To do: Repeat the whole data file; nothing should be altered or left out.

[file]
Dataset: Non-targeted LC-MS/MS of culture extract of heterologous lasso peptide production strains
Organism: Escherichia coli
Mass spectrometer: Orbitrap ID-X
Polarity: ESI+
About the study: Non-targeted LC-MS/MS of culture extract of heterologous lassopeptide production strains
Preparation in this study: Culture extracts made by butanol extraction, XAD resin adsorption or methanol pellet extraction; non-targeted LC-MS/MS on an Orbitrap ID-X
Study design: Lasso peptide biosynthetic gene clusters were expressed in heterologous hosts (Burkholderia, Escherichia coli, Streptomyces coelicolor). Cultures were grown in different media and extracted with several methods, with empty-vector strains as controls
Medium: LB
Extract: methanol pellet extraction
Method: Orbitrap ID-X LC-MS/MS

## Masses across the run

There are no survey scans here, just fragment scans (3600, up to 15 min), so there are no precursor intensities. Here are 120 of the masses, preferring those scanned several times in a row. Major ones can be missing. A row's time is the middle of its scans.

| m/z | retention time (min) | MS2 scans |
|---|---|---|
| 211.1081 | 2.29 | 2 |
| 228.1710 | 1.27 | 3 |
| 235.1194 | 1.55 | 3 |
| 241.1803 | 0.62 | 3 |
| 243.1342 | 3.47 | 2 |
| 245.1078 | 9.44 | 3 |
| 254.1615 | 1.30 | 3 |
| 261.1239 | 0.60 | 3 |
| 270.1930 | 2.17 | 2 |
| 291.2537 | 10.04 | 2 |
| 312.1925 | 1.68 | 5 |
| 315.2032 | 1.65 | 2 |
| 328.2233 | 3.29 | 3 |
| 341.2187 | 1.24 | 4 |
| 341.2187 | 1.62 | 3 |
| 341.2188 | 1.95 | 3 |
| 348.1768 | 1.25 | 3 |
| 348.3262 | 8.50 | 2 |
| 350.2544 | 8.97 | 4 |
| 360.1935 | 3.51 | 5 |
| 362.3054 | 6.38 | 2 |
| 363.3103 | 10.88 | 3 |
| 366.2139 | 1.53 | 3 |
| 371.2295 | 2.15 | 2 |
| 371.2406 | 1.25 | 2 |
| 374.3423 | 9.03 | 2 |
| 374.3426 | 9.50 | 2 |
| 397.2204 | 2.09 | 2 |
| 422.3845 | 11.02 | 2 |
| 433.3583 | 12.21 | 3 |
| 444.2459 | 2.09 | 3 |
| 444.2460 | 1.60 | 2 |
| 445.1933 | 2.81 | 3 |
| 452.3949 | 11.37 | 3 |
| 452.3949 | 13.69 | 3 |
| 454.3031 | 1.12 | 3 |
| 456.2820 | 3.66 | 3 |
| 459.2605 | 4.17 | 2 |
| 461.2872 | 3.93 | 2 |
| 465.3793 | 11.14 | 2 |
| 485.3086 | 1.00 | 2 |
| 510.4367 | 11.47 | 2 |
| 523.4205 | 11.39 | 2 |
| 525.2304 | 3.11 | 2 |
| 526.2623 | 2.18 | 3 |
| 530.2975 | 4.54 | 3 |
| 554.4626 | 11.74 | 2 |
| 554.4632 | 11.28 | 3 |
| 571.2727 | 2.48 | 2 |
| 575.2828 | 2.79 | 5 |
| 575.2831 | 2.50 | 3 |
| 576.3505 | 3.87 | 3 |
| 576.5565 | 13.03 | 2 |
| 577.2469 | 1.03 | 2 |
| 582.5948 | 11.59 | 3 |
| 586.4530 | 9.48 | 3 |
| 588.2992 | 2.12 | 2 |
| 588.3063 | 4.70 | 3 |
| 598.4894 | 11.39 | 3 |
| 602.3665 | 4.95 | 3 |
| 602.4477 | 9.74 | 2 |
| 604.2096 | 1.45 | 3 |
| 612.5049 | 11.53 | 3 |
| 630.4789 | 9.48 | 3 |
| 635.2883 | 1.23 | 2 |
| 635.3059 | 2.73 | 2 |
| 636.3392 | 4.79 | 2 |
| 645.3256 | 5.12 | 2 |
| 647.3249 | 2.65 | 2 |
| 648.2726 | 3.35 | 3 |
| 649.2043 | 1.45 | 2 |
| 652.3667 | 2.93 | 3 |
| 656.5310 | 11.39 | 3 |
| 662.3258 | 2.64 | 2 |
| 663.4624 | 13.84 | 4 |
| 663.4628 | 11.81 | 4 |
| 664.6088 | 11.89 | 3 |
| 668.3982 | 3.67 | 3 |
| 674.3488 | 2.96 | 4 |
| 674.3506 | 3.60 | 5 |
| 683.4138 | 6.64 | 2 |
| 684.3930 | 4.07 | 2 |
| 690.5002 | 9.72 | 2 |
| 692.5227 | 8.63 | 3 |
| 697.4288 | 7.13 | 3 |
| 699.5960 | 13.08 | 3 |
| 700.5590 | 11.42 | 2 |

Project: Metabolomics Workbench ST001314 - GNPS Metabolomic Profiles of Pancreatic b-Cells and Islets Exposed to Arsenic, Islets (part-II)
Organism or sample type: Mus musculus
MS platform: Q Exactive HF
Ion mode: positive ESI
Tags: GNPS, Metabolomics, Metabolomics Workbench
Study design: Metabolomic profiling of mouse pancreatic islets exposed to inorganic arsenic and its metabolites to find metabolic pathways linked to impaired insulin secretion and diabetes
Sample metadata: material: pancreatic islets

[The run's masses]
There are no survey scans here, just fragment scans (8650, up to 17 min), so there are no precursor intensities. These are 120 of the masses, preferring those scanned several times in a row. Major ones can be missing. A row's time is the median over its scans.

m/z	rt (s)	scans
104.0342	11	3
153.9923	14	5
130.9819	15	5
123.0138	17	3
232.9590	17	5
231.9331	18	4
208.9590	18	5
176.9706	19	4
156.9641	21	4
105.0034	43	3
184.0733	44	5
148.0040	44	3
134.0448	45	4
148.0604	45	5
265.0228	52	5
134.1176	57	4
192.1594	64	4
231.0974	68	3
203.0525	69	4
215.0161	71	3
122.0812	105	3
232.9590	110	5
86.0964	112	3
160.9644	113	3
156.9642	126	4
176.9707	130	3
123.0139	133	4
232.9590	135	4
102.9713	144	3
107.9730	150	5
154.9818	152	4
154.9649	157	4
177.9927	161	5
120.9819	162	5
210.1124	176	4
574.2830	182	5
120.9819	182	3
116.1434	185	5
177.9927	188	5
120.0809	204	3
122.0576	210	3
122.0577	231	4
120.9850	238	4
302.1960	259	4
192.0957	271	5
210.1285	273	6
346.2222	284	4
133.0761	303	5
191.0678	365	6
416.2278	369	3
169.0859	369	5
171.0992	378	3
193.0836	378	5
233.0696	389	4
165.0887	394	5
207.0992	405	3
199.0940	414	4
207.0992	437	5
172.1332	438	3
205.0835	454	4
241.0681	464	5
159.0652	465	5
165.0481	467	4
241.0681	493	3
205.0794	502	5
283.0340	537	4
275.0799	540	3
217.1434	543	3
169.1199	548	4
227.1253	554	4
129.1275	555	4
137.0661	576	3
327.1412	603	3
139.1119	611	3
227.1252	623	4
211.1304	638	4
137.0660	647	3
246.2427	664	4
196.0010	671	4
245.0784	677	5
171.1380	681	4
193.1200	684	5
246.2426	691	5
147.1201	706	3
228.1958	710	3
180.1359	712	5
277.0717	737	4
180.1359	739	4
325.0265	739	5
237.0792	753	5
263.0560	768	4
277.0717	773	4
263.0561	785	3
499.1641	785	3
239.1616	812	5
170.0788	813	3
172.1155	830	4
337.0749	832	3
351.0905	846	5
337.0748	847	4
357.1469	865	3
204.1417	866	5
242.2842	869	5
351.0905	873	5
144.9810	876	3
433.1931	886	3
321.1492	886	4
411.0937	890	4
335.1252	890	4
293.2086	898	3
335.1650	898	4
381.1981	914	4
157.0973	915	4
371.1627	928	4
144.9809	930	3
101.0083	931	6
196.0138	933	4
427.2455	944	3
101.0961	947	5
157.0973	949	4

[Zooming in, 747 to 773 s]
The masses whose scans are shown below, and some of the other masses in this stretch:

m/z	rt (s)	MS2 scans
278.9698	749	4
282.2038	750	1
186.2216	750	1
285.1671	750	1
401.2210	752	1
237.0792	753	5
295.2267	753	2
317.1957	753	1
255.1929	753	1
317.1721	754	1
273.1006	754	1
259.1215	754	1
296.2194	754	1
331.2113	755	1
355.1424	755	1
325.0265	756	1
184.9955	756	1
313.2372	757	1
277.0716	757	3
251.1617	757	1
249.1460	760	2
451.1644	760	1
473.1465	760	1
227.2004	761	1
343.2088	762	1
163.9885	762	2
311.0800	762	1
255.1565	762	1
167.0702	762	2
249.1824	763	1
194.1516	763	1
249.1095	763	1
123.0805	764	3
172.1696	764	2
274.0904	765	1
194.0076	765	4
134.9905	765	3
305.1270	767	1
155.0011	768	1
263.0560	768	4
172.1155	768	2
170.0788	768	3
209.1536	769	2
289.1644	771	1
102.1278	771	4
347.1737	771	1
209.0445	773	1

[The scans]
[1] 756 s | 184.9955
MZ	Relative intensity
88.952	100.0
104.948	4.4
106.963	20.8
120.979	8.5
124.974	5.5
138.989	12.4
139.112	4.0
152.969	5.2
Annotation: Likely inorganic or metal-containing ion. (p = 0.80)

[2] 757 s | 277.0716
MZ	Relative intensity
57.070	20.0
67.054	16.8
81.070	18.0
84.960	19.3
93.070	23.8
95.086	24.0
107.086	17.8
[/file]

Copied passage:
Dataset: Non-targeted LC-MS/MS of culture extract of heterologous lasso peptide production strains
Organism: Escherichia coli
Mass spectrometer: Orbitrap ID-X
Polarity: ESI+
About the study: Non-targeted LC-MS/MS of culture extract of heterologous lassopeptide production strains
Preparation in this study: Culture extracts made by butanol extraction, XAD resin adsorption or methanol pellet extraction; non-targeted LC-MS/MS on an Orbitrap ID-X
Study design: Lasso peptide biosynthetic gene clusters were expressed in heterologous hosts (Burkholderia, Escherichia coli, Streptomyces coelicolor). Cultures were grown in different media and extracted with several methods, with empty-vector strains as controls
Medium: LB
Extract: methanol pellet extraction
Method: Orbitrap ID-X LC-MS/MS

## Masses across the run

There are no survey scans here, just fragment scans (3600, up to 15 min), so there are no precursor intensities. Here are 120 of the masses, preferring those scanned several times in a row. Major ones can be missing. A row's time is the middle of its scans.

| m/z | retention time (min) | MS2 scans |
|---|---|---|
| 211.1081 | 2.29 | 2 |
| 228.1710 | 1.27 | 3 |
| 235.1194 | 1.55 | 3 |
| 241.1803 | 0.62 | 3 |
| 243.1342 | 3.47 | 2 |
| 245.1078 | 9.44 | 3 |
| 254.1615 | 1.30 | 3 |
| 261.1239 | 0.60 | 3 |
| 270.1930 | 2.17 | 2 |
| 291.2537 | 10.04 | 2 |
| 312.1925 | 1.68 | 5 |
| 315.2032 | 1.65 | 2 |
| 328.2233 | 3.29 | 3 |
| 341.2187 | 1.24 | 4 |
| 341.2187 | 1.62 | 3 |
| 341.2188 | 1.95 | 3 |
| 348.1768 | 1.25 | 3 |
| 348.3262 | 8.50 | 2 |
| 350.2544 | 8.97 | 4 |
| 360.1935 | 3.51 | 5 |
| 362.3054 | 6.38 | 2 |
| 363.3103 | 10.88 | 3 |
| 366.2139 | 1.53 | 3 |
| 371.2295 | 2.15 | 2 |
| 371.2406 | 1.25 | 2 |
| 374.3423 | 9.03 | 2 |
| 374.3426 | 9.50 | 2 |
| 397.2204 | 2.09 | 2 |
| 422.3845 | 11.02 | 2 |
| 433.3583 | 12.21 | 3 |
| 444.2459 | 2.09 | 3 |
| 444.2460 | 1.60 | 2 |
| 445.1933 | 2.81 | 3 |
| 452.3949 | 11.37 | 3 |
| 452.3949 | 13.69 | 3 |
| 454.3031 | 1.12 | 3 |
| 456.2820 | 3.66 | 3 |
| 459.2605 | 4.17 | 2 |
| 461.2872 | 3.93 | 2 |
| 465.3793 | 11.14 | 2 |
| 485.3086 | 1.00 | 2 |
| 510.4367 | 11.47 | 2 |
| 523.4205 | 11.39 | 2 |
| 525.2304 | 3.11 | 2 |
| 526.2623 | 2.18 | 3 |
| 530.2975 | 4.54 | 3 |
| 554.4626 | 11.74 | 2 |
| 554.4632 | 11.28 | 3 |
| 571.2727 | 2.48 | 2 |
| 575.2828 | 2.79 | 5 |
| 575.2831 | 2.50 | 3 |
| 576.3505 | 3.87 | 3 |
| 576.5565 | 13.03 | 2 |
| 577.2469 | 1.03 | 2 |
| 582.5948 | 11.59 | 3 |
| 586.4530 | 9.48 | 3 |
| 588.2992 | 2.12 | 2 |
| 588.3063 | 4.70 | 3 |
| 598.4894 | 11.39 | 3 |
| 602.3665 | 4.95 | 3 |
| 602.4477 | 9.74 | 2 |
| 604.2096 | 1.45 | 3 |
| 612.5049 | 11.53 | 3 |
| 630.4789 | 9.48 | 3 |
| 635.2883 | 1.23 | 2 |
| 635.3059 | 2.73 | 2 |
| 636.3392 | 4.79 | 2 |
| 645.3256 | 5.12 | 2 |
| 647.3249 | 2.65 | 2 |
| 648.2726 | 3.35 | 3 |
| 649.2043 | 1.45 | 2 |
| 652.3667 | 2.93 | 3 |
| 656.5310 | 11.39 | 3 |
| 662.3258 | 2.64 | 2 |
| 663.4624 | 13.84 | 4 |
| 663.4628 | 11.81 | 4 |
| 664.6088 | 11.89 | 3 |
| 668.3982 | 3.67 | 3 |
| 674.3488 | 2.96 | 4 |
| 674.3506 | 3.60 | 5 |
| 683.4138 | 6.64 | 2 |
| 684.3930 | 4.07 | 2 |
| 690.5002 | 9.72 | 2 |
| 692.5227 | 8.63 | 3 |
| 697.4288 | 7.13 | 3 |
| 699.5960 | 13.08 | 3 |
| 700.5590 | 11.42 | 2 |

Project: Metabolomics Workbench ST001314 - GNPS Metabolomic Profiles of Pancreatic b-Cells and Islets Exposed to Arsenic, Islets (part-II)
Organism or sample type: Mus musculus
MS platform: Q Exactive HF
Ion mode: positive ESI
Tags: GNPS, Metabolomics, Metabolomics Workbench
Study design: Metabolomic profiling of mouse pancreatic islets exposed to inorganic arsenic and its metabolites to find metabolic pathways linked to impaired insulin secretion and diabetes
Sample metadata: material: pancreatic islets

[The run's masses]
There are no survey scans here, just fragment scans (8650, up to 17 min), so there are no precursor intensities. These are 120 of the masses, preferring those scanned several times in a row. Major ones can be missing. A row's time is the median over its scans.

m/z	rt (s)	scans
104.0342	11	3
153.9923	14	5
130.9819	15	5
123.0138	17	3
232.9590	17	5
231.9331	18	4
208.9590	18	5
176.9706	19	4
156.9641	21	4
105.0034	43	3
184.0733	44	5
148.0040	44	3
134.0448	45	4
148.0604	45	5
265.0228	52	5
134.1176	57	4
192.1594	64	4
231.0974	68	3
203.0525	69	4
215.0161	71	3
122.0812	105	3
232.9590	110	5
86.0964	112	3
160.9644	113	3
156.9642	126	4
176.9707	130	3
123.0139	133	4
232.9590	135	4
102.9713	144	3
107.9730	150	5
154.9818	152	4
154.9649	157	4
177.9927	161	5
120.9819	162	5
210.1124	176	4
574.2830	182	5
120.9819	182	3
116.1434	185	5
177.9927	188	5
120.0809	204	3
122.0576	210	3
122.0577	231	4
120.9850	238	4
302.1960	259	4
192.0957	271	5
210.1285	273	6
346.2222	284	4
133.0761	303	5
191.0678	365	6
416.2278	369	3
169.0859	369	5
171.0992	378	3
193.0836	378	5
233.0696	389	4
165.0887	394	5
207.0992	405	3
199.0940	414	4
207.0992	437	5
172.1332	438	3
205.0835	454	4
241.0681	464	5
159.0652	465	5
165.0481	467	4
241.0681	493	3
205.0794	502	5
283.0340	537	4
275.0799	540	3
217.1434	543	3
169.1199	548	4
227.1253	554	4
129.1275	555	4
137.0661	576	3
327.1412	603	3
139.1119	611	3
227.1252	623	4
211.1304	638	4
137.0660	647	3
246.2427	664	4
196.0010	671	4
245.0784	677	5
171.1380	681	4
193.1200	684	5
246.2426	691	5
147.1201	706	3
228.1958	710	3
180.1359	712	5
277.0717	737	4
180.1359	739	4
325.0265	739	5
237.0792	753	5
263.0560	768	4
277.0717	773	4
263.0561	785	3
499.1641	785	3
239.1616	812	5
170.0788	813	3
172.1155	830	4
337.0749	832	3
351.0905	846	5
337.0748	847	4
357.1469	865	3
204.1417	866	5
242.2842	869	5
351.0905	873	5
144.9810	876	3
433.1931	886	3
321.1492	886	4
411.0937	890	4
335.1252	890	4
293.2086	898	3
335.1650	898	4
381.1981	914	4
157.0973	915	4
371.1627	928	4
144.9809	930	3
101.0083	931	6
196.0138	933	4
427.2455	944	3
101.0961	947	5
157.0973	949	4

[Zooming in, 747 to 773 s]
The masses whose scans are shown below, and some of the other masses in this stretch:

m/z	rt (s)	MS2 scans
278.9698	749	4
282.2038	750	1
186.2216	750	1
285.1671	750	1
401.2210	752	1
237.0792	753	5
295.2267	753	2
317.1957	753	1
255.1929	753	1
317.1721	754	1
273.1006	754	1
259.1215	754	1
296.2194	754	1
331.2113	755	1
355.1424	755	1
325.0265	756	1
184.9955	756	1
313.2372	757	1
277.0716	757	3
251.1617	757	1
249.1460	760	2
451.1644	760	1
473.1465	760	1
227.2004	761	1
343.2088	762	1
163.9885	762	2
311.0800	762	1
255.1565	762	1
167.0702	762	2
249.1824	763	1
194.1516	763	1
249.1095	763	1
123.0805	764	3
172.1696	764	2
274.0904	765	1
194.0076	765	4
134.9905	765	3
305.1270	767	1
155.0011	768	1
263.0560	768	4
172.1155	768	2
170.0788	768	3
209.1536	769	2
289.1644	771	1
102.1278	771	4
347.1737	771	1
209.0445	773	1

[The scans]
[1] 756 s | 184.9955
MZ	Relative intensity
88.952	100.0
104.948	4.4
106.963	20.8
120.979	8.5
124.974	5.5
138.989	12.4
139.112	4.0
152.969	5.2
Annotation: Likely inorganic or metal-containing ion. (p = 0.80)

[2] 757 s | 277.0716
MZ	Relative intensity
57.070	20.0
67.054	16.8
81.070	18.0
84.960	19.3
93.070	23.8
95.086	24.0
107.086	17.8